Earlier this year Artemis Theatre Company with funding from The Arts Council toured a play called HEARING VOICES to theatres around the country. This piece was written entirely from interviews by patients who had met on a psychiatric ward, the writer and director of the company, Clare Summerskill, being one of them. This play has now been made into a film version and three extracts from the film have been posted on You Tube.
There is also a website www.hearingvoicesplay.co.uk and a face book page about the project.
During the writer’s stay in hospital it became apparent to her that the nurses and the consultants ran a regime based solely on confinement and medication. The psychiatrists prescribed medication for the patients and the nurses were responsible for making sure that the patients took the medicine and were confined to the ward as long as the doctor determined. There was no significant or effective talking therapy offered so that no-one, even those who had tried to take their own lives were ever asked what had brought them to that point or what could be done to help them cope more effectively with those problems in the future. The stories that are told in this piece represent the voices of the patients that were never heard by the doctors and nurses.
The three extracts of the film that have been posted on You Tube will be able to be viewed there free at the point of access by Mental Health Service Users, the general public or by people in mental distress who might be suffering in their own home. In the same way that people with physical complaints look their symptoms up on the internet, very often people who have never experienced mental distress or illness before but are suddenly feeling mentally unwell will type in a search for words that reflect their own condition. “Depression, suicidality, hearing voices, self harm” etc. At such times the sites they find and the material they read or the videos they see are of crucial importance and can not only prove life-saving but can also empower people to see that there are others who suffer as they do but there is some help, some hope or at the very least some understanding to be found.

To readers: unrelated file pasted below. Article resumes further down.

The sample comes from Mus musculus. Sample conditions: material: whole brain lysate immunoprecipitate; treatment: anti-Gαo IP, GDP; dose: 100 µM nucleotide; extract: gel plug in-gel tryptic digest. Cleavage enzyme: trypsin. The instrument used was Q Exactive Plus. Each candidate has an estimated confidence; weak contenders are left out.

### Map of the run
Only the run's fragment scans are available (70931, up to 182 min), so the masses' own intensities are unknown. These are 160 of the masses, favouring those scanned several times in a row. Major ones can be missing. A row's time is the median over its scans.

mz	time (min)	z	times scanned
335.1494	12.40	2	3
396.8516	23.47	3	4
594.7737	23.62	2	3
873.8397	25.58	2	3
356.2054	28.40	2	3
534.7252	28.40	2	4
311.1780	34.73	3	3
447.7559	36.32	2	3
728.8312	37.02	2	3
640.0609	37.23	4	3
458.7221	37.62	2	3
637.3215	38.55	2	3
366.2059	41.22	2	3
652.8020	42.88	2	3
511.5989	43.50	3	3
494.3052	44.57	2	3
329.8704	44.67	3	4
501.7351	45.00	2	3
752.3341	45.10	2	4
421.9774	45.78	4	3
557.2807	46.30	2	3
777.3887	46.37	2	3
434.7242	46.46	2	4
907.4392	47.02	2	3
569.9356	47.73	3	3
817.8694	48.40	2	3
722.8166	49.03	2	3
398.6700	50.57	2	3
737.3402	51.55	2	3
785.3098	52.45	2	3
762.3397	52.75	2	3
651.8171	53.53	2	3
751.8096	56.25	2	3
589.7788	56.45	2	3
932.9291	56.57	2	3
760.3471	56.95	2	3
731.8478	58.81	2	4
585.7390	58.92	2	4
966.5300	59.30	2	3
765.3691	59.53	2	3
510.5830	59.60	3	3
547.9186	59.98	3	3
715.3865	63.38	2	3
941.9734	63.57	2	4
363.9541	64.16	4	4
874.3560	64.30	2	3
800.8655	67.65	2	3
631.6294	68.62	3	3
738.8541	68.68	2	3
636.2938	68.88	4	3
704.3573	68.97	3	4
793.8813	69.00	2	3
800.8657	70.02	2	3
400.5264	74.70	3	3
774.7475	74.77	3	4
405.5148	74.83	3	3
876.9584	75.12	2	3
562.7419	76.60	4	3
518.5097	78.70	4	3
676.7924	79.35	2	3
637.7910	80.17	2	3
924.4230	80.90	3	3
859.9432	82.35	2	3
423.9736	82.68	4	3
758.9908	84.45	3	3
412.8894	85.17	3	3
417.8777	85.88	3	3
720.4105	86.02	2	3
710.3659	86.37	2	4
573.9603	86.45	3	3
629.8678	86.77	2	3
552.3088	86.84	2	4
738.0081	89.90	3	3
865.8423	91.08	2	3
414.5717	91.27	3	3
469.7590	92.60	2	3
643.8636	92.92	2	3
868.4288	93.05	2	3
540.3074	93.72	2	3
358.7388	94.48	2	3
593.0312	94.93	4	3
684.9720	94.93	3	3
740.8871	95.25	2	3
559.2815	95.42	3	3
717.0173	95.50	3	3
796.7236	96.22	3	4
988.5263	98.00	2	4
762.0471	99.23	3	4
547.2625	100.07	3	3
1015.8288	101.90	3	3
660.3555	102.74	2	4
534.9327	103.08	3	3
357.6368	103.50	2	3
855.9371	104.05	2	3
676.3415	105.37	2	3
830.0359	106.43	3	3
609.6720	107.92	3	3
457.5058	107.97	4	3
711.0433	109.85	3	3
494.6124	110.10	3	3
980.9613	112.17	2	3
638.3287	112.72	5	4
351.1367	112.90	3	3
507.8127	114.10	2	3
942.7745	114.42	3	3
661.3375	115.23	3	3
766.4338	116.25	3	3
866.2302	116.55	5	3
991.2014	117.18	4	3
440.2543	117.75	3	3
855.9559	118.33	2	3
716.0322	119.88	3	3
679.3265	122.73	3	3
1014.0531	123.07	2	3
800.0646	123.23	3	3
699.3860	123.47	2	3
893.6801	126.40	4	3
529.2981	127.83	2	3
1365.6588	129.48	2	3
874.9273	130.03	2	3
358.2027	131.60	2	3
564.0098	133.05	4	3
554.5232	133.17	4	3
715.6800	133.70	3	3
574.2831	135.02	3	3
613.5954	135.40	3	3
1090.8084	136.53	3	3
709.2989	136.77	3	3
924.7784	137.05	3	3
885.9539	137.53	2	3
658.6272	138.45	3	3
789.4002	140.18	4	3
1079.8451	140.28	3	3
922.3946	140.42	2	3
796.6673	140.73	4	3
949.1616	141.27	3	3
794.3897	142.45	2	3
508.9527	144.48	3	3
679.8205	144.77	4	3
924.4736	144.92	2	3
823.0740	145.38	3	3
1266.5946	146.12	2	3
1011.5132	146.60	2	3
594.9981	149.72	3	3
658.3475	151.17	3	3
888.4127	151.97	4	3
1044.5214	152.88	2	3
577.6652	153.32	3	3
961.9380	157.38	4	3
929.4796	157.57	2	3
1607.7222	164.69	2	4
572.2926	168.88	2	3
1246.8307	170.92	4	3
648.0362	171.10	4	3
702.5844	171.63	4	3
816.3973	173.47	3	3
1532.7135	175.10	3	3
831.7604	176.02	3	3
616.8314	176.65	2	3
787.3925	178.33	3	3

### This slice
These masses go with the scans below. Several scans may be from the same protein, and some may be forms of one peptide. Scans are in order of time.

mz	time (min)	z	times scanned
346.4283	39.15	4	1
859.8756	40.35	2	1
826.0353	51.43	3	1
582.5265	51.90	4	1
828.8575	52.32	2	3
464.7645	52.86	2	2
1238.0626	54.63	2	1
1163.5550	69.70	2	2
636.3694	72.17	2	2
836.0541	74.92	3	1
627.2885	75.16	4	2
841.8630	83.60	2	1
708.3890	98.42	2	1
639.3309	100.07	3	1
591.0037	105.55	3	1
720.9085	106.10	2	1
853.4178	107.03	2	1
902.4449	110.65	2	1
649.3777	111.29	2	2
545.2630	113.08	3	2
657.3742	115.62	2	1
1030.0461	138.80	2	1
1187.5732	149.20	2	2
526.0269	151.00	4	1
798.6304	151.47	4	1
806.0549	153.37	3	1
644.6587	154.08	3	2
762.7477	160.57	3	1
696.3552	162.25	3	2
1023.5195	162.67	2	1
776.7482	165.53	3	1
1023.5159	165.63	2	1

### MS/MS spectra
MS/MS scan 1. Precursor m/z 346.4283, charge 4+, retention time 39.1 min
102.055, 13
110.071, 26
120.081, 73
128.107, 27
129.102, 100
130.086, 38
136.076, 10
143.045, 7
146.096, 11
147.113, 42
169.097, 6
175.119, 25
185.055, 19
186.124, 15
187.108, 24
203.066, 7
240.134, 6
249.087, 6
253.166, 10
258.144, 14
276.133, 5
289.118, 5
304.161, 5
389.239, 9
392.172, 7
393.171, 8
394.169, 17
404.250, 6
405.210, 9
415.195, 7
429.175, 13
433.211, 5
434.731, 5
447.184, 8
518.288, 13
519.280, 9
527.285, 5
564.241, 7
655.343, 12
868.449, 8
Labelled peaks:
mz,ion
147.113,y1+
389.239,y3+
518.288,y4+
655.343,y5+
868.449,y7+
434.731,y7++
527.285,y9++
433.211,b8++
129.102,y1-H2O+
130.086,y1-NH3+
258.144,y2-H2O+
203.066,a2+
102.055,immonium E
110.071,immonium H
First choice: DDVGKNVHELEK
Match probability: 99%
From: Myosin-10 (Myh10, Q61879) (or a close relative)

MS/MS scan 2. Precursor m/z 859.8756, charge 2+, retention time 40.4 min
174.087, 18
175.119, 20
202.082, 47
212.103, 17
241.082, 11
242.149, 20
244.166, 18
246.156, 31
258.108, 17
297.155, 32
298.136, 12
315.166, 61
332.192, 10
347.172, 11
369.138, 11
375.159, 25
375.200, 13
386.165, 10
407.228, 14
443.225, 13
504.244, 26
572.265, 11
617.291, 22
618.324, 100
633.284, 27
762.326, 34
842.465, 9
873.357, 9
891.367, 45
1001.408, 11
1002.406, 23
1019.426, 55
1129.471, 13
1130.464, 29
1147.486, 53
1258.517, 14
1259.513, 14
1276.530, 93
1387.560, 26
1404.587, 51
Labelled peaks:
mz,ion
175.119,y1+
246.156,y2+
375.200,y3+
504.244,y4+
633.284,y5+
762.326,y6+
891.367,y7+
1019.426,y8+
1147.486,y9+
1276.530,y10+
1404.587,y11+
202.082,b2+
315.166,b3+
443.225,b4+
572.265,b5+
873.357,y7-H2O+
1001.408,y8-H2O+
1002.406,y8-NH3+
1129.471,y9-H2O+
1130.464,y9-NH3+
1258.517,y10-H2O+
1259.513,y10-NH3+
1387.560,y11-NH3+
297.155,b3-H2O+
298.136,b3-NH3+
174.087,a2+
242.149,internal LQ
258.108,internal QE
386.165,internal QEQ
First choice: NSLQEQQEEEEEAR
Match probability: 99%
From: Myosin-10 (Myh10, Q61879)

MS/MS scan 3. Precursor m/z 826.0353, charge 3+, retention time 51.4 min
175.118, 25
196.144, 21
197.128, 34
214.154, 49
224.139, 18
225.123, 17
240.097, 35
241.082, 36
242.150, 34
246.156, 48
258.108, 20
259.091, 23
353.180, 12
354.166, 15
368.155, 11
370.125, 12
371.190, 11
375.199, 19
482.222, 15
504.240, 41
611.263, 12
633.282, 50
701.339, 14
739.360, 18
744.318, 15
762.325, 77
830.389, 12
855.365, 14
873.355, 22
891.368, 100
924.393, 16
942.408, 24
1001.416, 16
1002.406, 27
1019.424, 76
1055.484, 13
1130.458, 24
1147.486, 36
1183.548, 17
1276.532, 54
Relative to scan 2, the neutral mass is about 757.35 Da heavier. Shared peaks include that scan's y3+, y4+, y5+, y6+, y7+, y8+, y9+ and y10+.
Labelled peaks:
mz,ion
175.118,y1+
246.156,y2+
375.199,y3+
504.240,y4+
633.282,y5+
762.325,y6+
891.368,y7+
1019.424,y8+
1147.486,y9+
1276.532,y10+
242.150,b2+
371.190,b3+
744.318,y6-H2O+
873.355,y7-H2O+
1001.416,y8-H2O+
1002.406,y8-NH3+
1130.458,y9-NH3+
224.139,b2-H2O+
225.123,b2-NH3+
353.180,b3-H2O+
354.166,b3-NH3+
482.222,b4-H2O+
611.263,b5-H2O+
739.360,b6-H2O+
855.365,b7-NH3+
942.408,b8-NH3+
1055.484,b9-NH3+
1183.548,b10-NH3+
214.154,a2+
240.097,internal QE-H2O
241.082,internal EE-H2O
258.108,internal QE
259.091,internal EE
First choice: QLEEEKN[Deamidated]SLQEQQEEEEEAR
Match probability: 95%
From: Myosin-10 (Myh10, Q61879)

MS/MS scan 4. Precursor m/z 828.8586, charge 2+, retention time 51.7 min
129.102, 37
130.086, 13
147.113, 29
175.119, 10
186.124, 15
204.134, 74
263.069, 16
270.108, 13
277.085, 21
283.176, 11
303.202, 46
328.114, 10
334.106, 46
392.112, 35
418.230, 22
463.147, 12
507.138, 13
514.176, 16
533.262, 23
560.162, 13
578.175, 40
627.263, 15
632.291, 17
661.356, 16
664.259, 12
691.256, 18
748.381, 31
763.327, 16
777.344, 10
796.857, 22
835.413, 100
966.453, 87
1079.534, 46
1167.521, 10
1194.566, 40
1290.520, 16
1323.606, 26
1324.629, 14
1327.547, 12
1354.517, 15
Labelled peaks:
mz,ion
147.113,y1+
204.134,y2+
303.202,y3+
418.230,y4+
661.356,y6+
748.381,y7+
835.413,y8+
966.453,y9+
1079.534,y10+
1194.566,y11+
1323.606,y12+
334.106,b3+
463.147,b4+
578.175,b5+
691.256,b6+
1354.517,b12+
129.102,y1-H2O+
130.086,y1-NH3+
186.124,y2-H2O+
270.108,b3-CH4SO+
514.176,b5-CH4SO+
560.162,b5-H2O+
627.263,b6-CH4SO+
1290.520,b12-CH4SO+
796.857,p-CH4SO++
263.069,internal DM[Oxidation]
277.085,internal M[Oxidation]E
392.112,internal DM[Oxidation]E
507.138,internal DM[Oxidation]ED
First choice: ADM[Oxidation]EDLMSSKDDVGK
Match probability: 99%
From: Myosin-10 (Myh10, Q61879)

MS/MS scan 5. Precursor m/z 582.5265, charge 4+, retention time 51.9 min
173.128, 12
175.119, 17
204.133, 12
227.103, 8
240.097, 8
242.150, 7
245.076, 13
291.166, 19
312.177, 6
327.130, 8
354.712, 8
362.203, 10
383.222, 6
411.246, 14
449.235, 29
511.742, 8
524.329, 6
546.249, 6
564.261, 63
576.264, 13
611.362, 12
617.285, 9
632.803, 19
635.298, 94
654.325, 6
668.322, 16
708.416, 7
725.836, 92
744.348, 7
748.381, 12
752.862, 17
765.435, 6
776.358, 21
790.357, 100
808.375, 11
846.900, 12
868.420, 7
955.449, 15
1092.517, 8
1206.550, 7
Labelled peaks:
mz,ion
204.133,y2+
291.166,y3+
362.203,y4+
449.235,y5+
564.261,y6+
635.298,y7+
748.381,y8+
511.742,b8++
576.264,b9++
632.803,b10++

The three films are downloadable and can be seen together as a forty minute film by Mental Health groups and organisations and used either shown by them to other Mental Health Services Users they work with or to be used as a educational and training tool for professionals working in these organisations.
The intention of the films was to highlight the struggles of Mental Health Service Users, their experiences of mental distress and their treatment in hospital. The objective of this project was to challenge the stigma and discrimination which exists while highlighting the courage and strength of Service Users in overcoming the barriers within their recovery and thereby addressing their feelings of social isolation and loneliness.